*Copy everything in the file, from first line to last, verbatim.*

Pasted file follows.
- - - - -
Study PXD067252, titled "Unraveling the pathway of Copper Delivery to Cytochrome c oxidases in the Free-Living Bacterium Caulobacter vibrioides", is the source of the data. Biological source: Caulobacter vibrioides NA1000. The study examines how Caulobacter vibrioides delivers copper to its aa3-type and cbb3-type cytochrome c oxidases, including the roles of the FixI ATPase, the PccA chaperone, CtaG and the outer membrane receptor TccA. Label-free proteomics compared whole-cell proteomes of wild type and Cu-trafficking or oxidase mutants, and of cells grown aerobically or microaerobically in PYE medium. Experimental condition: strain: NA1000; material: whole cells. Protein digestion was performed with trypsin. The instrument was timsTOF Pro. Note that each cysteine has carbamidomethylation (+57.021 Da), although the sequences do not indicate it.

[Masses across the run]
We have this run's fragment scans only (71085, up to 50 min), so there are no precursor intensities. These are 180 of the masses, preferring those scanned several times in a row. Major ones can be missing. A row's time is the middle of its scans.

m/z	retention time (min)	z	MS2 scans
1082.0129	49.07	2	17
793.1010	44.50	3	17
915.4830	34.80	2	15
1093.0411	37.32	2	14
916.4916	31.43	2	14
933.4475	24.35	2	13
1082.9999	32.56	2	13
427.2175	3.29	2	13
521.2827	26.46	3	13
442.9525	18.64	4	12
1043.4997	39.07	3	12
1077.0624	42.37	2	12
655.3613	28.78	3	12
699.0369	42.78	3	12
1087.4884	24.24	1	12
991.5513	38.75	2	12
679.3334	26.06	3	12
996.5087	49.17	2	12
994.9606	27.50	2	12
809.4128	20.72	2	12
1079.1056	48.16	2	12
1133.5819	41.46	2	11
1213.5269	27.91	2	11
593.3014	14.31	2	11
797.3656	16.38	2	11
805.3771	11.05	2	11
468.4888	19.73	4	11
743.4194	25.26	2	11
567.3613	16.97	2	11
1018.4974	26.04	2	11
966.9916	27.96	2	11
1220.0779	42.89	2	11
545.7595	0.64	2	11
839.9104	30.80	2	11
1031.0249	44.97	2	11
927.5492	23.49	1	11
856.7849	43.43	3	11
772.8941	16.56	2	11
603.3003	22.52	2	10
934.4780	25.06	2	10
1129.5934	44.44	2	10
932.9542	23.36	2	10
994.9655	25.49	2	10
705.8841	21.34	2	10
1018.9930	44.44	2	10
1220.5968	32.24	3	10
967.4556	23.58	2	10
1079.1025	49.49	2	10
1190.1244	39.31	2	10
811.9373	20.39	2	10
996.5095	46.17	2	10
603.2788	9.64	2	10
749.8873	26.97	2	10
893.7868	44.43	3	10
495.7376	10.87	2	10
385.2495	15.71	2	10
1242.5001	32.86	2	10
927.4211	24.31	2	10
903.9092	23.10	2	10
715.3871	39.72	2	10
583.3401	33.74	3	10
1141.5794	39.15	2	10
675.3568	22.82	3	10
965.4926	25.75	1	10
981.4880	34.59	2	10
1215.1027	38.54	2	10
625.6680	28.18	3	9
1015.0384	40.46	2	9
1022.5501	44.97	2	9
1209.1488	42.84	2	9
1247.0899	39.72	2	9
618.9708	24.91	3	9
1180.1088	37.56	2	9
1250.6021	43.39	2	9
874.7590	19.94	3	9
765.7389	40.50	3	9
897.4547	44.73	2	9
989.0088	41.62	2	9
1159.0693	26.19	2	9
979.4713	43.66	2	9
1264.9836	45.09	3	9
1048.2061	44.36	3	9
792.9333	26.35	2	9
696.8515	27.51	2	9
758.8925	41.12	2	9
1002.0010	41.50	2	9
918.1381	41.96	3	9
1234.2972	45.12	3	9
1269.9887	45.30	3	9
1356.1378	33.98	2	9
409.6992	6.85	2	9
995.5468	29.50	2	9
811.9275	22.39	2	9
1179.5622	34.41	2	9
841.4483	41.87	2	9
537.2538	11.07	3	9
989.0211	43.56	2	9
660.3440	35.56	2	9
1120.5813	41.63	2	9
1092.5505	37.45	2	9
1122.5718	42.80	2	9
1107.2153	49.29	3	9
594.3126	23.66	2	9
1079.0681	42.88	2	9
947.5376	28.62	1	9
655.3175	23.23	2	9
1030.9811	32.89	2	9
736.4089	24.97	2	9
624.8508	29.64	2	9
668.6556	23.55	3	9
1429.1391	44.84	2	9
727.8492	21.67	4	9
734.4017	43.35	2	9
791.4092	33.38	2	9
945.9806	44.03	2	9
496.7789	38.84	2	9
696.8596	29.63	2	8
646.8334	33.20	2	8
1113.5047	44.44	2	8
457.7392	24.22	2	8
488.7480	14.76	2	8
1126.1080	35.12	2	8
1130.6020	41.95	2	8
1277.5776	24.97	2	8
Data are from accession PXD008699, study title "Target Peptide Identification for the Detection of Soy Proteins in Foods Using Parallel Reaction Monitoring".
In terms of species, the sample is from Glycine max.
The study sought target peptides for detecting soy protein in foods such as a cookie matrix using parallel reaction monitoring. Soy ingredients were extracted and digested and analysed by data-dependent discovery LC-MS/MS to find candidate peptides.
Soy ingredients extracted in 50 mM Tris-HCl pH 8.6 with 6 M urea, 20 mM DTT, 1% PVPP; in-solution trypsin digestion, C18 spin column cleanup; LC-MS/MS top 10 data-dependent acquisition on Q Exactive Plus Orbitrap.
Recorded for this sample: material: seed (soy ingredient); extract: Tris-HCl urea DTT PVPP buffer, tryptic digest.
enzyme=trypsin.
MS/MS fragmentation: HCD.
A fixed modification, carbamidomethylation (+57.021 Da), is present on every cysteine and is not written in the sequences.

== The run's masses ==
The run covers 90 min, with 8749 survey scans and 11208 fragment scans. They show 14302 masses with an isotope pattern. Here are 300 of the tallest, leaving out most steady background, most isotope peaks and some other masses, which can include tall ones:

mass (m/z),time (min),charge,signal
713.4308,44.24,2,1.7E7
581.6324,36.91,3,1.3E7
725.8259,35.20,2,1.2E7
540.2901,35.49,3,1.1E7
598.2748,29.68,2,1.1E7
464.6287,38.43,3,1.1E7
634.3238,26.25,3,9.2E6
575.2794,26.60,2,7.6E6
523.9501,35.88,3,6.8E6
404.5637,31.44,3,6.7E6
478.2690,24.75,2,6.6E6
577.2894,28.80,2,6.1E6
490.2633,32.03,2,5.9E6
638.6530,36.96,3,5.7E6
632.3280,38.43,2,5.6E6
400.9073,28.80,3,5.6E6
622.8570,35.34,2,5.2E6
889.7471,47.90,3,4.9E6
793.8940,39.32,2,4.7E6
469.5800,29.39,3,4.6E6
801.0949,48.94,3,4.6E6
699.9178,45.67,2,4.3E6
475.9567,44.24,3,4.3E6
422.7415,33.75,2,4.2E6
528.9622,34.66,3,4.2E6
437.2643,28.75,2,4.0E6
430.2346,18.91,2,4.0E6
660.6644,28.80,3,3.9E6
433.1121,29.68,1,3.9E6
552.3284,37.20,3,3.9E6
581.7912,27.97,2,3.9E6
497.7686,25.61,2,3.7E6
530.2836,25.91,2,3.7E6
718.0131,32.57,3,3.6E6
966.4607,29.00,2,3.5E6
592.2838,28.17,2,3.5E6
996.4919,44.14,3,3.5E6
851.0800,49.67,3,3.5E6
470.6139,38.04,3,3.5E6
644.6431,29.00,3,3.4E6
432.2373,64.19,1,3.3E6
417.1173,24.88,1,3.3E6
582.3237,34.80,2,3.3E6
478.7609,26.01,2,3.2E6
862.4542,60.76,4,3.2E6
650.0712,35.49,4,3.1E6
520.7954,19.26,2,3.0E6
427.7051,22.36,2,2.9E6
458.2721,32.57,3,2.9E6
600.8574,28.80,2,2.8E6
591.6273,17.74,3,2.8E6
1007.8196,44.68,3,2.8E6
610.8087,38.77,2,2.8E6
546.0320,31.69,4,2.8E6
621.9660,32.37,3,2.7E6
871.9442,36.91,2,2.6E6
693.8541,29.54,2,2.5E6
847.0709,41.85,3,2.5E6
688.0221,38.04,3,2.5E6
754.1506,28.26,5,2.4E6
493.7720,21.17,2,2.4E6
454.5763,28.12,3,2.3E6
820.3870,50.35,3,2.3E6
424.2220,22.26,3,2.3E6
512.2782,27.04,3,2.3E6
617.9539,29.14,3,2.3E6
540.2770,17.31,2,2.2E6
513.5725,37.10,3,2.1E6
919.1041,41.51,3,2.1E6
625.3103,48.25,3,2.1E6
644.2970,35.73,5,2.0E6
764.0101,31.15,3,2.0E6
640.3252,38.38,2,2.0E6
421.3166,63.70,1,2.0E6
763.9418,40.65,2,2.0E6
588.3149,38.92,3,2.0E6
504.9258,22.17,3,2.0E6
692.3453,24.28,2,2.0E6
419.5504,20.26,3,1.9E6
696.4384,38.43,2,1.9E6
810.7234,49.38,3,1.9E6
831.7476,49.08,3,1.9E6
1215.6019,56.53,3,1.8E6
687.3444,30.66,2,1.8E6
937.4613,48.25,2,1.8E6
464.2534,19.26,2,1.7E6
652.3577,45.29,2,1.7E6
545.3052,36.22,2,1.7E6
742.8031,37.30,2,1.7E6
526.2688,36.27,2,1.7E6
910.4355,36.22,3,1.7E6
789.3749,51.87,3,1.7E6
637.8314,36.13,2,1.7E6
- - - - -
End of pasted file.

Study PXD067252, titled "Unraveling the pathway of Copper Delivery to Cytochrome c oxidases in the Free-Living Bacterium Caulobacter vibrioides", is the source of the data. Biological source: Caulobacter vibrioides NA1000. The study examines how Caulobacter vibrioides delivers copper to its aa3-type and cbb3-type cytochrome c oxidases, including the roles of the FixI ATPase, the PccA chaperone, CtaG and the outer membrane receptor TccA. Label-free proteomics compared whole-cell proteomes of wild type and Cu-trafficking or oxidase mutants, and of cells grown aerobically or microaerobically in PYE medium. Experimental condition: strain: NA1000; material: whole cells. Protein digestion was performed with trypsin. The instrument was timsTOF Pro. Note that each cysteine has carbamidomethylation (+57.021 Da), although the sequences do not indicate it.

[Masses across the run]
We have this run's fragment scans only (71085, up to 50 min), so there are no precursor intensities. These are 180 of the masses, preferring those scanned several times in a row. Major ones can be missing. A row's time is the middle of its scans.

m/z	retention time (min)	z	MS2 scans
1082.0129	49.07	2	17
793.1010	44.50	3	17
915.4830	34.80	2	15
1093.0411	37.32	2	14
916.4916	31.43	2	14
933.4475	24.35	2	13
1082.9999	32.56	2	13
427.2175	3.29	2	13
521.2827	26.46	3	13
442.9525	18.64	4	12
1043.4997	39.07	3	12
1077.0624	42.37	2	12
655.3613	28.78	3	12
699.0369	42.78	3	12
1087.4884	24.24	1	12
991.5513	38.75	2	12
679.3334	26.06	3	12
996.5087	49.17	2	12
994.9606	27.50	2	12
809.4128	20.72	2	12
1079.1056	48.16	2	12
1133.5819	41.46	2	11
1213.5269	27.91	2	11
593.3014	14.31	2	11
797.3656	16.38	2	11
805.3771	11.05	2	11
468.4888	19.73	4	11
743.4194	25.26	2	11
567.3613	16.97	2	11
1018.4974	26.04	2	11
966.9916	27.96	2	11
1220.0779	42.89	2	11
545.7595	0.64	2	11
839.9104	30.80	2	11
1031.0249	44.97	2	11
927.5492	23.49	1	11
856.7849	43.43	3	11
772.8941	16.56	2	11
603.3003	22.52	2	10
934.4780	25.06	2	10
1129.5934	44.44	2	10
932.9542	23.36	2	10
994.9655	25.49	2	10
705.8841	21.34	2	10
1018.9930	44.44	2	10
1220.5968	32.24	3	10
967.4556	23.58	2	10
1079.1025	49.49	2	10
1190.1244	39.31	2	10
811.9373	20.39	2	10
996.5095	46.17	2	10
603.2788	9.64	2	10
749.8873	26.97	2	10
893.7868	44.43	3	10
495.7376	10.87	2	10
385.2495	15.71	2	10
1242.5001	32.86	2	10
927.4211	24.31	2	10
903.9092	23.10	2	10
715.3871	39.72	2	10
583.3401	33.74	3	10
1141.5794	39.15	2	10
675.3568	22.82	3	10
965.4926	25.75	1	10
981.4880	34.59	2	10
1215.1027	38.54	2	10
625.6680	28.18	3	9
1015.0384	40.46	2	9
1022.5501	44.97	2	9
1209.1488	42.84	2	9
1247.0899	39.72	2	9
618.9708	24.91	3	9
1180.1088	37.56	2	9
1250.6021	43.39	2	9
874.7590	19.94	3	9
765.7389	40.50	3	9
897.4547	44.73	2	9
989.0088	41.62	2	9
1159.0693	26.19	2	9
979.4713	43.66	2	9
1264.9836	45.09	3	9
1048.2061	44.36	3	9
792.9333	26.35	2	9
696.8515	27.51	2	9
758.8925	41.12	2	9
1002.0010	41.50	2	9
918.1381	41.96	3	9
1234.2972	45.12	3	9
1269.9887	45.30	3	9
1356.1378	33.98	2	9
409.6992	6.85	2	9
995.5468	29.50	2	9
811.9275	22.39	2	9
1179.5622	34.41	2	9
841.4483	41.87	2	9
537.2538	11.07	3	9
989.0211	43.56	2	9
660.3440	35.56	2	9
1120.5813	41.63	2	9
1092.5505	37.45	2	9
1122.5718	42.80	2	9
1107.2153	49.29	3	9
594.3126	23.66	2	9
1079.0681	42.88	2	9
947.5376	28.62	1	9
655.3175	23.23	2	9
1030.9811	32.89	2	9
736.4089	24.97	2	9
624.8508	29.64	2	9
668.6556	23.55	3	9
1429.1391	44.84	2	9
727.8492	21.67	4	9
734.4017	43.35	2	9
791.4092	33.38	2	9
945.9806	44.03	2	9
496.7789	38.84	2	9
696.8596	29.63	2	8
646.8334	33.20	2	8
1113.5047	44.44	2	8
457.7392	24.22	2	8
488.7480	14.76	2	8
1126.1080	35.12	2	8
1130.6020	41.95	2	8
1277.5776	24.97	2	8
Data are from accession PXD008699, study title "Target Peptide Identification for the Detection of Soy Proteins in Foods Using Parallel Reaction Monitoring".
In terms of species, the sample is from Glycine max.
The study sought target peptides for detecting soy protein in foods such as a cookie matrix using parallel reaction monitoring. Soy ingredients were extracted and digested and analysed by data-dependent discovery LC-MS/MS to find candidate peptides.
Soy ingredients extracted in 50 mM Tris-HCl pH 8.6 with 6 M urea, 20 mM DTT, 1% PVPP; in-solution trypsin digestion, C18 spin column cleanup; LC-MS/MS top 10 data-dependent acquisition on Q Exactive Plus Orbitrap.
Recorded for this sample: material: seed (soy ingredient); extract: Tris-HCl urea DTT PVPP buffer, tryptic digest.
enzyme=trypsin.
MS/MS fragmentation: HCD.
A fixed modification, carbamidomethylation (+57.021 Da), is present on every cysteine and is not written in the sequences.

== The run's masses ==
The run covers 90 min, with 8749 survey scans and 11208 fragment scans. They show 14302 masses with an isotope pattern. Here are 300 of the tallest, leaving out most steady background, most isotope peaks and some other masses, which can include tall ones:

mass (m/z),time (min),charge,signal
713.4308,44.24,2,1.7E7
581.6324,36.91,3,1.3E7
725.8259,35.20,2,1.2E7
540.2901,35.49,3,1.1E7
598.2748,29.68,2,1.1E7
464.6287,38.43,3,1.1E7
634.3238,26.25,3,9.2E6
575.2794,26.60,2,7.6E6
523.9501,35.88,3,6.8E6
404.5637,31.44,3,6.7E6
478.2690,24.75,2,6.6E6
577.2894,28.80,2,6.1E6
490.2633,32.03,2,5.9E6
638.6530,36.96,3,5.7E6
632.3280,38.43,2,5.6E6
400.9073,28.80,3,5.6E6
622.8570,35.34,2,5.2E6
889.7471,47.90,3,4.9E6
793.8940,39.32,2,4.7E6
469.5800,29.39,3,4.6E6
801.0949,48.94,3,4.6E6
699.9178,45.67,2,4.3E6
475.9567,44.24,3,4.3E6
422.7415,33.75,2,4.2E6
528.9622,34.66,3,4.2E6
437.2643,28.75,2,4.0E6
430.2346,18.91,2,4.0E6
660.6644,28.80,3,3.9E6
433.1121,29.68,1,3.9E6
552.3284,37.20,3,3.9E6
581.7912,27.97,2,3.9E6
497.7686,25.61,2,3.7E6
530.2836,25.91,2,3.7E6
718.0131,32.57,3,3.6E6
966.4607,29.00,2,3.5E6
592.2838,28.17,2,3.5E6
996.4919,44.14,3,3.5E6
851.0800,49.67,3,3.5E6
470.6139,38.04,3,3.5E6
644.6431,29.00,3,3.4E6
432.2373,64.19,1,3.3E6
417.1173,24.88,1,3.3E6
582.3237,34.80,2,3.3E6
478.7609,26.01,2,3.2E6
862.4542,60.76,4,3.2E6
650.0712,35.49,4,3.1E6
520.7954,19.26,2,3.0E6
427.7051,22.36,2,2.9E6
458.2721,32.57,3,2.9E6
600.8574,28.80,2,2.8E6
591.6273,17.74,3,2.8E6
1007.8196,44.68,3,2.8E6
610.8087,38.77,2,2.8E6
546.0320,31.69,4,2.8E6
621.9660,32.37,3,2.7E6
871.9442,36.91,2,2.6E6
693.8541,29.54,2,2.5E6
847.0709,41.85,3,2.5E6
688.0221,38.04,3,2.5E6
754.1506,28.26,5,2.4E6
493.7720,21.17,2,2.4E6
454.5763,28.12,3,2.3E6
820.3870,50.35,3,2.3E6
424.2220,22.26,3,2.3E6
512.2782,27.04,3,2.3E6
617.9539,29.14,3,2.3E6
540.2770,17.31,2,2.2E6
513.5725,37.10,3,2.1E6
919.1041,41.51,3,2.1E6
625.3103,48.25,3,2.1E6
644.2970,35.73,5,2.0E6
764.0101,31.15,3,2.0E6
640.3252,38.38,2,2.0E6
421.3166,63.70,1,2.0E6
763.9418,40.65,2,2.0E6
588.3149,38.92,3,2.0E6
504.9258,22.17,3,2.0E6
692.3453,24.28,2,2.0E6
419.5504,20.26,3,1.9E6
696.4384,38.43,2,1.9E6
810.7234,49.38,3,1.9E6
831.7476,49.08,3,1.9E6
1215.6019,56.53,3,1.8E6
687.3444,30.66,2,1.8E6
937.4613,48.25,2,1.8E6
464.2534,19.26,2,1.7E6
652.3577,45.29,2,1.7E6
545.3052,36.22,2,1.7E6
742.8031,37.30,2,1.7E6
526.2688,36.27,2,1.7E6
910.4355,36.22,3,1.7E6
789.3749,51.87,3,1.7E6
637.8314,36.13,2,1.7E6